Wednesday, May 30, 2018

The Promise of Failure

John McNally occupies what is, at least in my experience, a unique place among writers who share their advice about the craft: more than authoring books on how to write, he talks about how to be a writer. They’re not the same thing.

McNally has written three books on writing. The first, The Creative Writer’s Survival Guide, talks about all the things to be considered when making writing a career that don’t involve actual writing, such as making enough money to live on while your career gets its feet under it, how to choose a writing program, how to handle workshops, and publicity. Highly recommended for anyone considering writing as a career, or in the relatively early stages of it.

His second book, Vivid and Continuous, is the how-to writing book. It’s designed to be used as a textbook, though it works well for individuals. It also lays out well for anyone trying to get a better handle on things they might not have been ready for on a previous reading. This is a book I take a look at every couple of years and consider to be on a par with Stephen King’s On Writing.

We’re not here to talk about either of those today, as McNally has released another book that deserves attention from writers of any experience level. The Promise of Failure (University of Iowa Press) is McNally’s examination of what it’s like for a professional writer to have to prove himself again with every book. Sure, there are writers who don’t have to deal with rejection anymore, if only because their names have become so well recognized that people will buy their grocery lists and wonder what was meant by “romaine lettuce.” Did she change her mind about what kind of lettuce she wanted? Did someone tell her they didn’t like romaine lettuce? Did she have a bad experience with romaine lettuce that reared up from her subconscious mind after the list’s first draft? (“Then I remembered when Algernon took me to my favorite restaurant to tell me he was leaving, though he knew I was pregnant. A piece of romaine lettuce hung from the corner of his mouth, waving insolently at me as he ruined my life. Until then I loved romaine lettuce.”) No offense, but you’re not one of those writers. You wouldn’t be reading this if you were.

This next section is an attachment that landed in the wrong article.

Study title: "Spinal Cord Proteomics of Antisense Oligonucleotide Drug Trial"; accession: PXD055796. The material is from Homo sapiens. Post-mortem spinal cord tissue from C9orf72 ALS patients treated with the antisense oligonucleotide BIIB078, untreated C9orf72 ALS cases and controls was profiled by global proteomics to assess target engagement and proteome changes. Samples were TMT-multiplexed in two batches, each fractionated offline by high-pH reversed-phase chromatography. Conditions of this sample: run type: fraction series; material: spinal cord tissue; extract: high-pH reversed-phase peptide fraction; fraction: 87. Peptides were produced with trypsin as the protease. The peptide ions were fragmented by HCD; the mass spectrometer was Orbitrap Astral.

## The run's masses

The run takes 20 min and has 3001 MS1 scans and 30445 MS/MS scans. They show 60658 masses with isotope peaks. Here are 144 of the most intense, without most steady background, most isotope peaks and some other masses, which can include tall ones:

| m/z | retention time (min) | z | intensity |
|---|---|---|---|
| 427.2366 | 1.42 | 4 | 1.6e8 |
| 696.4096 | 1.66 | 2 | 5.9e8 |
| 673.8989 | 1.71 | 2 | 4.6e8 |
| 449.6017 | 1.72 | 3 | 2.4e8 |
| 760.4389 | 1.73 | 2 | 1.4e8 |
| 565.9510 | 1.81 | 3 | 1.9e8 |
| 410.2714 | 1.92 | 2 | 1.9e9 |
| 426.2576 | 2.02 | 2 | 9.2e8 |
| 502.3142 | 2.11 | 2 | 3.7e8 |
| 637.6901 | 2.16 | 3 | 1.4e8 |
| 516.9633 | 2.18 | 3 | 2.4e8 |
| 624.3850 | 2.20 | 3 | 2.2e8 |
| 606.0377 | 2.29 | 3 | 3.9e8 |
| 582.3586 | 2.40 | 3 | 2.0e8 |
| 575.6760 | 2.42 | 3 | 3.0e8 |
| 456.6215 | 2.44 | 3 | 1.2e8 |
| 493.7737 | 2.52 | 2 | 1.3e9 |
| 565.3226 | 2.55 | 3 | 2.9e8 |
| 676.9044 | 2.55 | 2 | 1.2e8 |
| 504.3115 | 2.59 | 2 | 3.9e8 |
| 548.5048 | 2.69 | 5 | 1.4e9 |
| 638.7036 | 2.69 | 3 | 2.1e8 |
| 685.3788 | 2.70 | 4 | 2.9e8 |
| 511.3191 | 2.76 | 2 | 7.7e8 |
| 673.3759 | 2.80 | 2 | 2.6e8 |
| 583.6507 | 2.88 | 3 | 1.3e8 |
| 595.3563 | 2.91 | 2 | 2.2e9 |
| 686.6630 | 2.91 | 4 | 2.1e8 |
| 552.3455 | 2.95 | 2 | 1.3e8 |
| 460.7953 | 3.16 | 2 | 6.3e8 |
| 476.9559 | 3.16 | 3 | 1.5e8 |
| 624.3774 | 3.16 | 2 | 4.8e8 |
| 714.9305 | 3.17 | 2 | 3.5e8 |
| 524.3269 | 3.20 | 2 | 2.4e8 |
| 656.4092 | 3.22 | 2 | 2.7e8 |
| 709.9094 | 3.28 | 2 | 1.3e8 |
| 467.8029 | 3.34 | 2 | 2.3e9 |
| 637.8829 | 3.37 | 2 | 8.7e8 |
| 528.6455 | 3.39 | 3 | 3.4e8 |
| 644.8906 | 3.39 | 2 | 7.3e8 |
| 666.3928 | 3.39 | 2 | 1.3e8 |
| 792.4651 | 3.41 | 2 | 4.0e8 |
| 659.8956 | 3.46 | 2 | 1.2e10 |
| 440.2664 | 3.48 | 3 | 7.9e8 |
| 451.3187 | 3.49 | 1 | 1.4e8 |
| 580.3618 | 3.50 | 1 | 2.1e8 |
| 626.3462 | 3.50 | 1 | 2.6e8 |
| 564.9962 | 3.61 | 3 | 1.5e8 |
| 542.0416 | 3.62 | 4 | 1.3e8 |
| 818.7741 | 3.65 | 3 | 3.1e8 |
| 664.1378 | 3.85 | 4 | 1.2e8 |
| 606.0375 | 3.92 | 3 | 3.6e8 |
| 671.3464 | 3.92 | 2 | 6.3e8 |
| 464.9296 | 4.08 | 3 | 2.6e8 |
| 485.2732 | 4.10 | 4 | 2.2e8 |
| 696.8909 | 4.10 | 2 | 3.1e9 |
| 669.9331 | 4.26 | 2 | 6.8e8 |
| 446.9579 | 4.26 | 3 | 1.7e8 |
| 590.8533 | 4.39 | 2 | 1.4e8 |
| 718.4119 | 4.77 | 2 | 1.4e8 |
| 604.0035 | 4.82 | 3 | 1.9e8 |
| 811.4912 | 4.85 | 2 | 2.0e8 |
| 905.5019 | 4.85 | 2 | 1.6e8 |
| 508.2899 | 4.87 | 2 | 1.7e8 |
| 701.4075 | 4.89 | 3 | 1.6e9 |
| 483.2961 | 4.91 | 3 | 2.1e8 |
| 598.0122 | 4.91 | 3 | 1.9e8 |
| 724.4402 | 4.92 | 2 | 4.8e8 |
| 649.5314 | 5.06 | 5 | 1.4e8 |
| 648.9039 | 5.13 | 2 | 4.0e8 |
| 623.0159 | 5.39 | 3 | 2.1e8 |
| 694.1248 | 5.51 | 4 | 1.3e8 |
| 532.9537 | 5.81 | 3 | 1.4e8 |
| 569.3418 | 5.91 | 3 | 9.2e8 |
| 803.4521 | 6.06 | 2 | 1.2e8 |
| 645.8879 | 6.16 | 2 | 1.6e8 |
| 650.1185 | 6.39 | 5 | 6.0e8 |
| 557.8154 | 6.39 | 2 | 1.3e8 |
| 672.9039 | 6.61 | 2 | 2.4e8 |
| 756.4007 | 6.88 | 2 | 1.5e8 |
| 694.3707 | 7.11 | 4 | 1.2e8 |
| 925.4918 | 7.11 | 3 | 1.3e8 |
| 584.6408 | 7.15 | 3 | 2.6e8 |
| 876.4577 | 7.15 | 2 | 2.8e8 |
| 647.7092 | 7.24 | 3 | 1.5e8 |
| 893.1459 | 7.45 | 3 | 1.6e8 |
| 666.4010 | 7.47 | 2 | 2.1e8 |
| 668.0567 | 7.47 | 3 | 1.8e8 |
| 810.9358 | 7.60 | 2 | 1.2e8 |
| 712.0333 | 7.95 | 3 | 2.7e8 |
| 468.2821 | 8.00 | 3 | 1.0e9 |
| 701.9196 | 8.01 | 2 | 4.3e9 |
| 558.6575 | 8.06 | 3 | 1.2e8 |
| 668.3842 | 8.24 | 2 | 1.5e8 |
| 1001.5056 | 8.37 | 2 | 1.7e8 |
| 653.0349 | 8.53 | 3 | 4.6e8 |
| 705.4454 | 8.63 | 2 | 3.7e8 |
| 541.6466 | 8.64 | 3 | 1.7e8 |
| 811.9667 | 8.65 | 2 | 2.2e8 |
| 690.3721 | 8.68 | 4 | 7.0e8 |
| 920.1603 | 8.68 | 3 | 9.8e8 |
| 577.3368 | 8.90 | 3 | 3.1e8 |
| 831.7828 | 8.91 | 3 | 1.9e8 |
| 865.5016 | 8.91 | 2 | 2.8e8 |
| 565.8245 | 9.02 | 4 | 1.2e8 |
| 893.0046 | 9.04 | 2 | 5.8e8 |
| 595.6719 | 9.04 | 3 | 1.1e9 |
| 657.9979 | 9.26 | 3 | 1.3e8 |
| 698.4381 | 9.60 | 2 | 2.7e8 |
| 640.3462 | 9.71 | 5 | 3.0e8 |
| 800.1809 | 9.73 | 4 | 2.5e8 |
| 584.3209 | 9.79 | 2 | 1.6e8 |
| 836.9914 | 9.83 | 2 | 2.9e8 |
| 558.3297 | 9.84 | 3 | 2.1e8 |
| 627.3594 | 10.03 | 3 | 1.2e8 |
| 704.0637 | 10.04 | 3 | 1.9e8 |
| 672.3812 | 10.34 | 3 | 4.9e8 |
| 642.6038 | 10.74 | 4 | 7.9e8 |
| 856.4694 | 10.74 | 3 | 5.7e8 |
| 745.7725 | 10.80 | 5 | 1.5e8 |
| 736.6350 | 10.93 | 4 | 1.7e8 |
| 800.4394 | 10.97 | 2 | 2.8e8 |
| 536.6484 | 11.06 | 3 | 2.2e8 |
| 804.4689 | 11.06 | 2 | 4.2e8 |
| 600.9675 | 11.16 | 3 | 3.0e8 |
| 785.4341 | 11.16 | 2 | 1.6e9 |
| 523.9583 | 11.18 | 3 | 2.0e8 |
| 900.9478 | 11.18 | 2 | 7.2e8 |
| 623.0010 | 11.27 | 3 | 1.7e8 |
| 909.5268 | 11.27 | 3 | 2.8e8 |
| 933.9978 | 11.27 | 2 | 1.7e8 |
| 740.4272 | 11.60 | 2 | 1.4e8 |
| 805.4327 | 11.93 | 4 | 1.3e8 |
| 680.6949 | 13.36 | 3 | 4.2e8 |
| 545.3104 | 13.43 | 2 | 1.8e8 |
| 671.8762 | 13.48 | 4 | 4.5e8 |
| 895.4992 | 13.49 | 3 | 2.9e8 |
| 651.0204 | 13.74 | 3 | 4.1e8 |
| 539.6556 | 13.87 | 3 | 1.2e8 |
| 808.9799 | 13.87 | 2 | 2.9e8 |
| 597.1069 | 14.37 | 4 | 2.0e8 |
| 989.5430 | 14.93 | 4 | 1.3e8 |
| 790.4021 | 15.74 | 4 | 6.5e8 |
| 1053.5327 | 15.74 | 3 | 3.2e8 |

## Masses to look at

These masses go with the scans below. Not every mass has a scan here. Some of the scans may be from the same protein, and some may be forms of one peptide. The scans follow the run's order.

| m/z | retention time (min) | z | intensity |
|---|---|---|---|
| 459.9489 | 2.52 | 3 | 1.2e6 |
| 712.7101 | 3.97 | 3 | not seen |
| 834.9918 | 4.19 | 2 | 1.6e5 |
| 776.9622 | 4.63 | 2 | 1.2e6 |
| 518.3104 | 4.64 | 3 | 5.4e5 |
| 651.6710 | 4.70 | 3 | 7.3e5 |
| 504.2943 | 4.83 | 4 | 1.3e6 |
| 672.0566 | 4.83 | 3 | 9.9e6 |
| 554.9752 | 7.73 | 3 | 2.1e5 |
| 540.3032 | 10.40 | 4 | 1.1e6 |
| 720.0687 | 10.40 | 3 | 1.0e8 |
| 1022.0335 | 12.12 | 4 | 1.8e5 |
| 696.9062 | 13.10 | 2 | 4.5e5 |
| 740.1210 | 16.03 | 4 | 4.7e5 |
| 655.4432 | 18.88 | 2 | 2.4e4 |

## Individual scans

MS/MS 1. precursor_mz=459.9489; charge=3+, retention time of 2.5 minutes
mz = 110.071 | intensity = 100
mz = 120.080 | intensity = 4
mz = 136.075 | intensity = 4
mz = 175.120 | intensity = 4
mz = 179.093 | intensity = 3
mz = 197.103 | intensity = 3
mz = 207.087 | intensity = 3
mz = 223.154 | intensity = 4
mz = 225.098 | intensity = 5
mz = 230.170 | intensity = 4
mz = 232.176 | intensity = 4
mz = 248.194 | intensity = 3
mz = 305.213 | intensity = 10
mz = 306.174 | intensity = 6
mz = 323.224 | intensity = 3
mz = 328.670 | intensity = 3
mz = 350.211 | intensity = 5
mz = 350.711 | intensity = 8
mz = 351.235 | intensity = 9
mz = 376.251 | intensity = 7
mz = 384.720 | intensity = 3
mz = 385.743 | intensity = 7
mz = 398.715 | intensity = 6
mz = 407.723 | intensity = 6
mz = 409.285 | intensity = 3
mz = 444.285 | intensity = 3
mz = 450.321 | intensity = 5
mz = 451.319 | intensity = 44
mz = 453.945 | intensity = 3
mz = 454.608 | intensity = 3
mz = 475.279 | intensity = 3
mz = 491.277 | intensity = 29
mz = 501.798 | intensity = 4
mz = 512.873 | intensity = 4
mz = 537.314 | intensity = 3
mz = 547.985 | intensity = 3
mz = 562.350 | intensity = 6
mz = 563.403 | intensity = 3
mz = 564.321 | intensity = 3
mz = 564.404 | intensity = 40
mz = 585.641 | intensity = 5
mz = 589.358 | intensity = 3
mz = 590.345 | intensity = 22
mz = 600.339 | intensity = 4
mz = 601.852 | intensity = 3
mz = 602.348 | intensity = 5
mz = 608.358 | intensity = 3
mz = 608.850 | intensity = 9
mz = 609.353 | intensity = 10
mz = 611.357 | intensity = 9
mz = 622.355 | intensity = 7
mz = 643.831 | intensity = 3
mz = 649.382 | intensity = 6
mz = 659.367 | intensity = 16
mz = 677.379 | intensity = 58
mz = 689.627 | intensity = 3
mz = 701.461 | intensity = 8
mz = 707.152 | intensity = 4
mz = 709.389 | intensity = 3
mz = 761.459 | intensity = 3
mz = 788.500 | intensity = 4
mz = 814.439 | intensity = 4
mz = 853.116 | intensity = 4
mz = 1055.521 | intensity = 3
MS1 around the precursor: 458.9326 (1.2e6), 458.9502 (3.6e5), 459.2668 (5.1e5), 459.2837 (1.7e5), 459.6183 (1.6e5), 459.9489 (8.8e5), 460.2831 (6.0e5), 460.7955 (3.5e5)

What McNally does in The Promise of Failure is to prepare the rest of us for the inevitable bumps in the road. How to avoid as many of them as possible. How to make those we do encounter smoother than they might otherwise be. How to find that failure exists on multiple levels and is in large part defined by your personal definition of success. How failure can in some ways be a good thing by freeing you to try something you might not have done had “success” set you on another path where the vistas weren’t as wide.

As with all of McNally’s books, The Promise of Failure is written in common sense, matter of fact language. He has a working class background and has come up through the ranks of writers by having made his share—and maybe then some—of choices he would not, in retrospect, repeat. You know, just like the rest of us. The book isn’t a lecture delivered from someone who has either won a Nobel Prize in Literature, or thinks he should have had those Scandinavian pricks understood the subtleties of the English language. McNally is your uncle—maybe a Dutch uncle—sitting next to you at a quiet neighborhood bar making an effort to tell you what to expect. Maybe you’ll get it, maybe you won’t, and maybe something he says today will resonates later when you most need it. Whichever way, his conscience is clear, and you walk away knowing he meant the best for you.

(Full disclosure: I read an advance copy provided by the University of Iowa Press. I was a student in John McNally’s workshop during the winter and spring of 2002 while he was George Washington University’s Jenny McKean Moore Visiting Writer.)

1 comment:

Elgin Bleecker said...

Dana – Thanks for this post. I do not know McNally’s work, but will check it out.